Every now and again, something happens in the banking sector that makes you amazed nobody is going to prison.
Last week it was reported that the European Commission has fined four of the world’s largest banks for involvement in price fixing on the foreign exchange markets. HSBC, Credit Suisse, Barclays and the Royal Bank of Scotland were fined a total of €344 million. UBS was also due to be fined a further €94 million, but were let off under EU leniency rules (UBS management found out about the cartel and reported it to the authorities).
Perhaps it was the brazenness that particularly struck me. Traders from these five banks colluded via online chatrooms and group chats – one named “Sterling Lads” – in which they shared sensitive commercial information regarding how their banks intended to trade. Given the amounts traded by these institutions are enough to move markets, this allowed all of the traders involved to make more informed decisions when buying or selling currencies. Essentially, they could predict major moves coming in advance and could therefore hedge their exposure accordingly.
Cooperating through the chatroom, traders would reportedly “stand down,” temporarily withdrawing from the market so as not to clash with another trader. They likely also coordinated to place orders at similar times in order to effect sharp price movements, thereby achieving maximum value. Given the foreign exchange market is by far the most liquid in the world, this is clearly not something the average fx trader is able to do – let alone consumer or retail investor – and is therefore in violation of EU competition laws. Put more simply, it’s greed on steroids.
After the notorious rigging of Euribor rates (the euro benchmark borrowing rates that underpin over a trillion pounds’ worth of financial products), such news is not exactly surprising. For many – most, even – bankers lost all moral authority long ago. That happened when the taxpayer had to bail out the sector back in 2008 and, apart from a couple of fall-guys like Tom Hayes, nobody really appeared to be held responsible. This is all reflected in the public’s rock-bottom trust in financial institutions. But it’s important that disillusion does not develop into indifference.
Because capitalism can’t work properly if competition doesn’t exist in practice. All those setting up any business or private enterprise, including those related to the financial markets, need to believe that, at least theoretically, they have the same chance of success as anybody else. In a free market, such people also need to believe that everybody else is operating under the same rules and in (relatively) good faith. When major players are exposed time and again as colluding with each other unlawfully, seemingly to rig the system against the little guy, this trust is shattered. It has a major impact on the integrity of financial markets, and arguably the very credibility of capitalism.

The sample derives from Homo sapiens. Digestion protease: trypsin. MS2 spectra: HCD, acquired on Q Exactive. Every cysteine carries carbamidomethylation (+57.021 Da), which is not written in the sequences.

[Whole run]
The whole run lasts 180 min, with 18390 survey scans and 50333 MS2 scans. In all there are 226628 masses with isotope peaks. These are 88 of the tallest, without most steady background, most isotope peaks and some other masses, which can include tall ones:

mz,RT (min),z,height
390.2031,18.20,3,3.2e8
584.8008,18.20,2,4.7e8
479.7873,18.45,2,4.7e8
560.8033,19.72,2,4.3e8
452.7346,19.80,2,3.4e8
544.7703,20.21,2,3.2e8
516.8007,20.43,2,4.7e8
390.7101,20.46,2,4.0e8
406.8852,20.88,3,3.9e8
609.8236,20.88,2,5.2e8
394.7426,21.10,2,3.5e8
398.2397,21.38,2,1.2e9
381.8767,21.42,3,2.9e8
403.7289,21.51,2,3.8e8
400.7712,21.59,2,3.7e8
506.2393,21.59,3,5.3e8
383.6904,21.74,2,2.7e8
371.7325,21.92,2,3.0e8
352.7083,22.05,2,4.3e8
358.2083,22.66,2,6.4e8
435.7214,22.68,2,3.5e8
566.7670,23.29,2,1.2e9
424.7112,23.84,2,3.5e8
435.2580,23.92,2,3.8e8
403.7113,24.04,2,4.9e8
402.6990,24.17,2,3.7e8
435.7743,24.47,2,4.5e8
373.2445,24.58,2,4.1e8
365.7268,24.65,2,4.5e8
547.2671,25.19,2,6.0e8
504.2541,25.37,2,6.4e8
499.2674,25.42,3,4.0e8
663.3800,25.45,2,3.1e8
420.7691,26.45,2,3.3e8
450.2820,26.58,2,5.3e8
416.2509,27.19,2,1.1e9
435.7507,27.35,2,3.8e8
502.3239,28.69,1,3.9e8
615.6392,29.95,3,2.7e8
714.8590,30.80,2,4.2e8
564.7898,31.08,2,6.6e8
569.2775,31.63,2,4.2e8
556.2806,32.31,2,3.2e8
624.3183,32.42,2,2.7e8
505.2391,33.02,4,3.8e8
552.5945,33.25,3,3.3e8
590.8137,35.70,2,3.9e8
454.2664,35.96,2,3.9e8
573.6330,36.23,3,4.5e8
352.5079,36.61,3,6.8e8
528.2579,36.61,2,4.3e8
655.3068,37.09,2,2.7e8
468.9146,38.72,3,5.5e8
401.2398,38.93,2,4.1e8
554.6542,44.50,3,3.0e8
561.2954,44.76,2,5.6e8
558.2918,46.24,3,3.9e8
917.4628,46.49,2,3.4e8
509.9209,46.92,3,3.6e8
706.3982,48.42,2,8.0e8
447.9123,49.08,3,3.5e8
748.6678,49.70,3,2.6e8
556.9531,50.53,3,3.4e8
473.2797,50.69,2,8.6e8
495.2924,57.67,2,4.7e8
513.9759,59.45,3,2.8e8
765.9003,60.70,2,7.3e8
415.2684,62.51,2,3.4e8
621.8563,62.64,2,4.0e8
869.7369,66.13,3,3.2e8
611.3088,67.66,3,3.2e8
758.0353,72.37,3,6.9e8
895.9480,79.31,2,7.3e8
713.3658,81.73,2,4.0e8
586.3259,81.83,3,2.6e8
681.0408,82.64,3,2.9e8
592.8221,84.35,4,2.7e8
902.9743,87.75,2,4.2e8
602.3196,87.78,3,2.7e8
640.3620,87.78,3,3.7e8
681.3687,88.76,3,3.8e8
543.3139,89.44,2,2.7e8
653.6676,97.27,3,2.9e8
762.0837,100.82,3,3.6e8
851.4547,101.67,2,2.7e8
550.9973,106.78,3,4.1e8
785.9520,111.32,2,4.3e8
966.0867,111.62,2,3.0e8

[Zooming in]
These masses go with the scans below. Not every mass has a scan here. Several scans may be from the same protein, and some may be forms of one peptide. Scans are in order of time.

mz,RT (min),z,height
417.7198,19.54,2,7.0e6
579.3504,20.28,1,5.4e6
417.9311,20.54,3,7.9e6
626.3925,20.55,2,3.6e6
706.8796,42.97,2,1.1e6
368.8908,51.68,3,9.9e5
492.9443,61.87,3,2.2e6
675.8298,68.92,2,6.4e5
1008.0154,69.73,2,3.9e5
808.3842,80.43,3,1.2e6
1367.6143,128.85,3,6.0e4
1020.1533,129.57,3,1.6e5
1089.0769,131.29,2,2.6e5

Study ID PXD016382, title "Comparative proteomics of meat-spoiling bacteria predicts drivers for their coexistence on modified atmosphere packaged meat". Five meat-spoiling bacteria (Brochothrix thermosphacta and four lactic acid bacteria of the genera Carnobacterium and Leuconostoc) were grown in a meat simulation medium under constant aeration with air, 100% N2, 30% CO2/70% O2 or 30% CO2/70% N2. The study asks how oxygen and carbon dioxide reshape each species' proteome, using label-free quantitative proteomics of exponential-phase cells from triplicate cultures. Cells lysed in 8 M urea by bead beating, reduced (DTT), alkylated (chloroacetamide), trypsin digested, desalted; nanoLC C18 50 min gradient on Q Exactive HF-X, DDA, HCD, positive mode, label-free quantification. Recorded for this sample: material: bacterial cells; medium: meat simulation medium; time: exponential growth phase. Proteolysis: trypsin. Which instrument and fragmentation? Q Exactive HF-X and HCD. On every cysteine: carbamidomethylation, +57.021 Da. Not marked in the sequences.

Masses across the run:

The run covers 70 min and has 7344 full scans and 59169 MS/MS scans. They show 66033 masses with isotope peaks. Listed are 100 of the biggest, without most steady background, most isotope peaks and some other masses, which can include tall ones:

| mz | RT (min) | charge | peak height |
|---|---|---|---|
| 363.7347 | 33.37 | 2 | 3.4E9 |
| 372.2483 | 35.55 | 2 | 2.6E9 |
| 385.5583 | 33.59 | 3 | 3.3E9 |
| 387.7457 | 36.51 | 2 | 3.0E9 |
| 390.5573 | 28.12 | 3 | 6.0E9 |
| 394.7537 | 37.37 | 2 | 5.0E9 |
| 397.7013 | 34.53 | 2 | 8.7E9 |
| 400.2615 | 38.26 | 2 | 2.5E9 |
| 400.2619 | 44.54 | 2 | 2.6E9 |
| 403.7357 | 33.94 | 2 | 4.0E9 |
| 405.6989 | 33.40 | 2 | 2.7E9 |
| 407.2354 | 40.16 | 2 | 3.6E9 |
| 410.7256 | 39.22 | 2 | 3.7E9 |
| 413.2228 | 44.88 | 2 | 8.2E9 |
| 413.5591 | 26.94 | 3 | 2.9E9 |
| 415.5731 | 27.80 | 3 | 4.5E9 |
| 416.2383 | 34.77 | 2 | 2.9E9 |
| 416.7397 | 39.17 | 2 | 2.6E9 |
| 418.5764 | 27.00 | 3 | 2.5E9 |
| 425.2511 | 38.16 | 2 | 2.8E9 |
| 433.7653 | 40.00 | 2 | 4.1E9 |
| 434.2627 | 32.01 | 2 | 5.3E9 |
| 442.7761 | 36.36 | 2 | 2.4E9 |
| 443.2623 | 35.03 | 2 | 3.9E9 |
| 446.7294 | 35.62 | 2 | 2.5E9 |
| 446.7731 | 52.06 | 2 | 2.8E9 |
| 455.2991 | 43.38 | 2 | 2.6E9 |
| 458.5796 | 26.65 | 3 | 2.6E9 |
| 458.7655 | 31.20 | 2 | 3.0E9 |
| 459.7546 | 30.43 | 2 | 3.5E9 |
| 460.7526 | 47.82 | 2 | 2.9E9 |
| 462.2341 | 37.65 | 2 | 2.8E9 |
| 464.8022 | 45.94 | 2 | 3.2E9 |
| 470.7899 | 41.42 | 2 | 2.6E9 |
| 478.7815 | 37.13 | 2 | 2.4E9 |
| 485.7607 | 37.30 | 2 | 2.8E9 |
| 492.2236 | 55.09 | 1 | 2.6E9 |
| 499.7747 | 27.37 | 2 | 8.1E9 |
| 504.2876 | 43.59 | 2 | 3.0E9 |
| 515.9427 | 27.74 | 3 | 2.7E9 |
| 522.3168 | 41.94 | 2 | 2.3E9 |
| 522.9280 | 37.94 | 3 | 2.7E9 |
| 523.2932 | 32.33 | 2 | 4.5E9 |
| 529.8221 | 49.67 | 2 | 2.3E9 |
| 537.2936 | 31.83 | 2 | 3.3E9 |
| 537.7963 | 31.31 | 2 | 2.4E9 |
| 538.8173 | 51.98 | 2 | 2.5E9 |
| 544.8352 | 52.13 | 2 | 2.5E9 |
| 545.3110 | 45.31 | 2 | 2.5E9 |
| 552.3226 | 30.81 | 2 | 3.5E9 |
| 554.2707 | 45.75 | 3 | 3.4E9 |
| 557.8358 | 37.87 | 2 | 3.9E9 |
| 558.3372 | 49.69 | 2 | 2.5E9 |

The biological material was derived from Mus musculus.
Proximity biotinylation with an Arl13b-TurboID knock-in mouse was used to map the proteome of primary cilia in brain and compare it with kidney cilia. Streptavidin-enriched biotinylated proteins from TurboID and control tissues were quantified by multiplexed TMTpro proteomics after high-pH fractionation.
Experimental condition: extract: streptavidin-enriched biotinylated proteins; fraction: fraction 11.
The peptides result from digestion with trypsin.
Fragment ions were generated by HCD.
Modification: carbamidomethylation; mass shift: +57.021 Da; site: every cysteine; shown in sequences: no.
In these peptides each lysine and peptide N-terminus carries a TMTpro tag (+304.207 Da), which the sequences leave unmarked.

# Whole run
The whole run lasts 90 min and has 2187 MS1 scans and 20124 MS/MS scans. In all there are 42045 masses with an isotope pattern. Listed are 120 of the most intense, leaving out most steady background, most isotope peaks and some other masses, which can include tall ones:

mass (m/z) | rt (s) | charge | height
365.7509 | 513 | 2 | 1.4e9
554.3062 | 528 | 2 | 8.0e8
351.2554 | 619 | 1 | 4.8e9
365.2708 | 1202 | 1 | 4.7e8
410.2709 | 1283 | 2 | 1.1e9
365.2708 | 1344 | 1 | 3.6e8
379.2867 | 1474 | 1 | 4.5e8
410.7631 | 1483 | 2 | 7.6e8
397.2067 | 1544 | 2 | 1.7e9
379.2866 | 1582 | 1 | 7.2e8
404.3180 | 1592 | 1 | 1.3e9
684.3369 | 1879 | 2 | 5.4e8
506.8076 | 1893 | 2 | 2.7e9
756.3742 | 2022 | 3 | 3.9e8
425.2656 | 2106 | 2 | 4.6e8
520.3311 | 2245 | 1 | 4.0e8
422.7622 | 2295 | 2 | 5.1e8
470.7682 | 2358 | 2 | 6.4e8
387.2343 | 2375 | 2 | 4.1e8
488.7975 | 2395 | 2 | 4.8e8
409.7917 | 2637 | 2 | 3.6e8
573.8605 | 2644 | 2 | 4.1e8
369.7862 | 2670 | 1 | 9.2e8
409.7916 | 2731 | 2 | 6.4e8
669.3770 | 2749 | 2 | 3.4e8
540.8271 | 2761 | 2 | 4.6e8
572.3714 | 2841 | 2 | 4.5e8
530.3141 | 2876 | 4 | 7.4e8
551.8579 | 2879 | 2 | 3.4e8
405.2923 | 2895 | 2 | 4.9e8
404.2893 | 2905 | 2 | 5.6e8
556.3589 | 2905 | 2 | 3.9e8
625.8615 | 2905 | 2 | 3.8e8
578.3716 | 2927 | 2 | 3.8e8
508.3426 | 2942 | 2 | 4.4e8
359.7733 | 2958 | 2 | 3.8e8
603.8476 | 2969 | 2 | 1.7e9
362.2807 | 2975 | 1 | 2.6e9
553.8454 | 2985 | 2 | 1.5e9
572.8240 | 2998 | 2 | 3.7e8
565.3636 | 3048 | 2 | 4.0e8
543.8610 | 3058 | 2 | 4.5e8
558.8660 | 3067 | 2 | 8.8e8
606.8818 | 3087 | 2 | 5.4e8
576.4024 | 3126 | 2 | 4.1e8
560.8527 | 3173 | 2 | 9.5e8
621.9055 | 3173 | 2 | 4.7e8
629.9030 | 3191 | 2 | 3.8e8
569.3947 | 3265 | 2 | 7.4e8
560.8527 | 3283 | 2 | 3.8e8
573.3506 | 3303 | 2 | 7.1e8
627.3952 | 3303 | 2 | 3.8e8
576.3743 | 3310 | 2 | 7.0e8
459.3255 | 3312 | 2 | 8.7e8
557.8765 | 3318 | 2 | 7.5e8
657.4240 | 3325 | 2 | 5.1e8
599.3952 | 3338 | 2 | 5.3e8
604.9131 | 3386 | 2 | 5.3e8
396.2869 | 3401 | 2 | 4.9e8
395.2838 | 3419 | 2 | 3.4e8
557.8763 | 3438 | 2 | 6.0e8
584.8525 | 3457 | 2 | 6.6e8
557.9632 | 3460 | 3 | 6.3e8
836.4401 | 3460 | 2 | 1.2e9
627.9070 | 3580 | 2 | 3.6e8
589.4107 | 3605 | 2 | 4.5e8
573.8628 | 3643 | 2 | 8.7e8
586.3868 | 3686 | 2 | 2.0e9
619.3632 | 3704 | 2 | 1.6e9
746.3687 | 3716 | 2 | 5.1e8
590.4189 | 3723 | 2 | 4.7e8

As Competition Commissioner Margrethe Vestager said: “The collusive behaviour of the five banks undermined the integrity of the financial sector at the expense of the European economy and consumers.”
On a more practical level, this type of manipulation also directly hurts consumers. In this case, not because buying or selling currencies become more expensive – the price movements are usually very small and only for a matter of seconds. But consumers who have money tied up in pension funds or investment trusts will be hurt. Products like this are all exposed to the foreign exchange market, and movements there will affect their value, sometimes with lasting effects. This is why such behaviour is so serious. And that is also why – though it falls significantly below the Euribor fine and the record fine applied to truckmakers – the Commission’s fine is hefty.
But it’s strange that no criminal proceedings appear to be on the table. There is plenty of precedent for this: “rogue trader” Nick Leeson spent over four years in prison in Singapore after bankrupting Barings Bank through unauthorised speculative trades, while Kweku Adoboli of UBS was jailed for seven years for fraudulently booking fake hedging trades that hid the fact he was exceeding his risk limits. Adoboli insisted during his trial that his management knew what he was doing. If true, this raises the question as to whether they should be punished too. And what of the trader surveillance teams who either fail to pick up discrepancies or – worse – deliberately turn a blind eye? What penalties should they face? Of course, it would be silly to throw any banker who ever makes a mistake in prison. But we should certainly be looking at more stringent criminal penalties for those who intentionally undertake illegal, highly damaging behaviour. As well as those who are involved in facilitating and encouraging any illegal activity.
This scandal has revealed what we all expected – explicit evidence of communication between the big banks to rig the market in their favour. But if relatively junior traders are using “Sterling Lads” group chats to coordinate the buying and selling of hundreds of millions in forex volume, what might be going on at a senior level? Could there also be “Gold Lads,” “FTSE Lads,” or perhaps “Bond Lads?” There is also the possibility that other unlawful collaboration is more nuanced and less formal – and therefore harder to detect. How far does this kind of behaviour extend?
To ask again: why is nobody going to prison for this? Beyond presumably losing their jobs, those responsible for rigging the foreign exchange market have completely evaded responsibility for their actions. A mere €344 million isn’t going to cause anyone at the big banks sleepless nights. But the prospect of facing deserved prison time for intentionally engaging in corrosive, unlawful behaviour? That would be powerful.
Author: Harry Clynch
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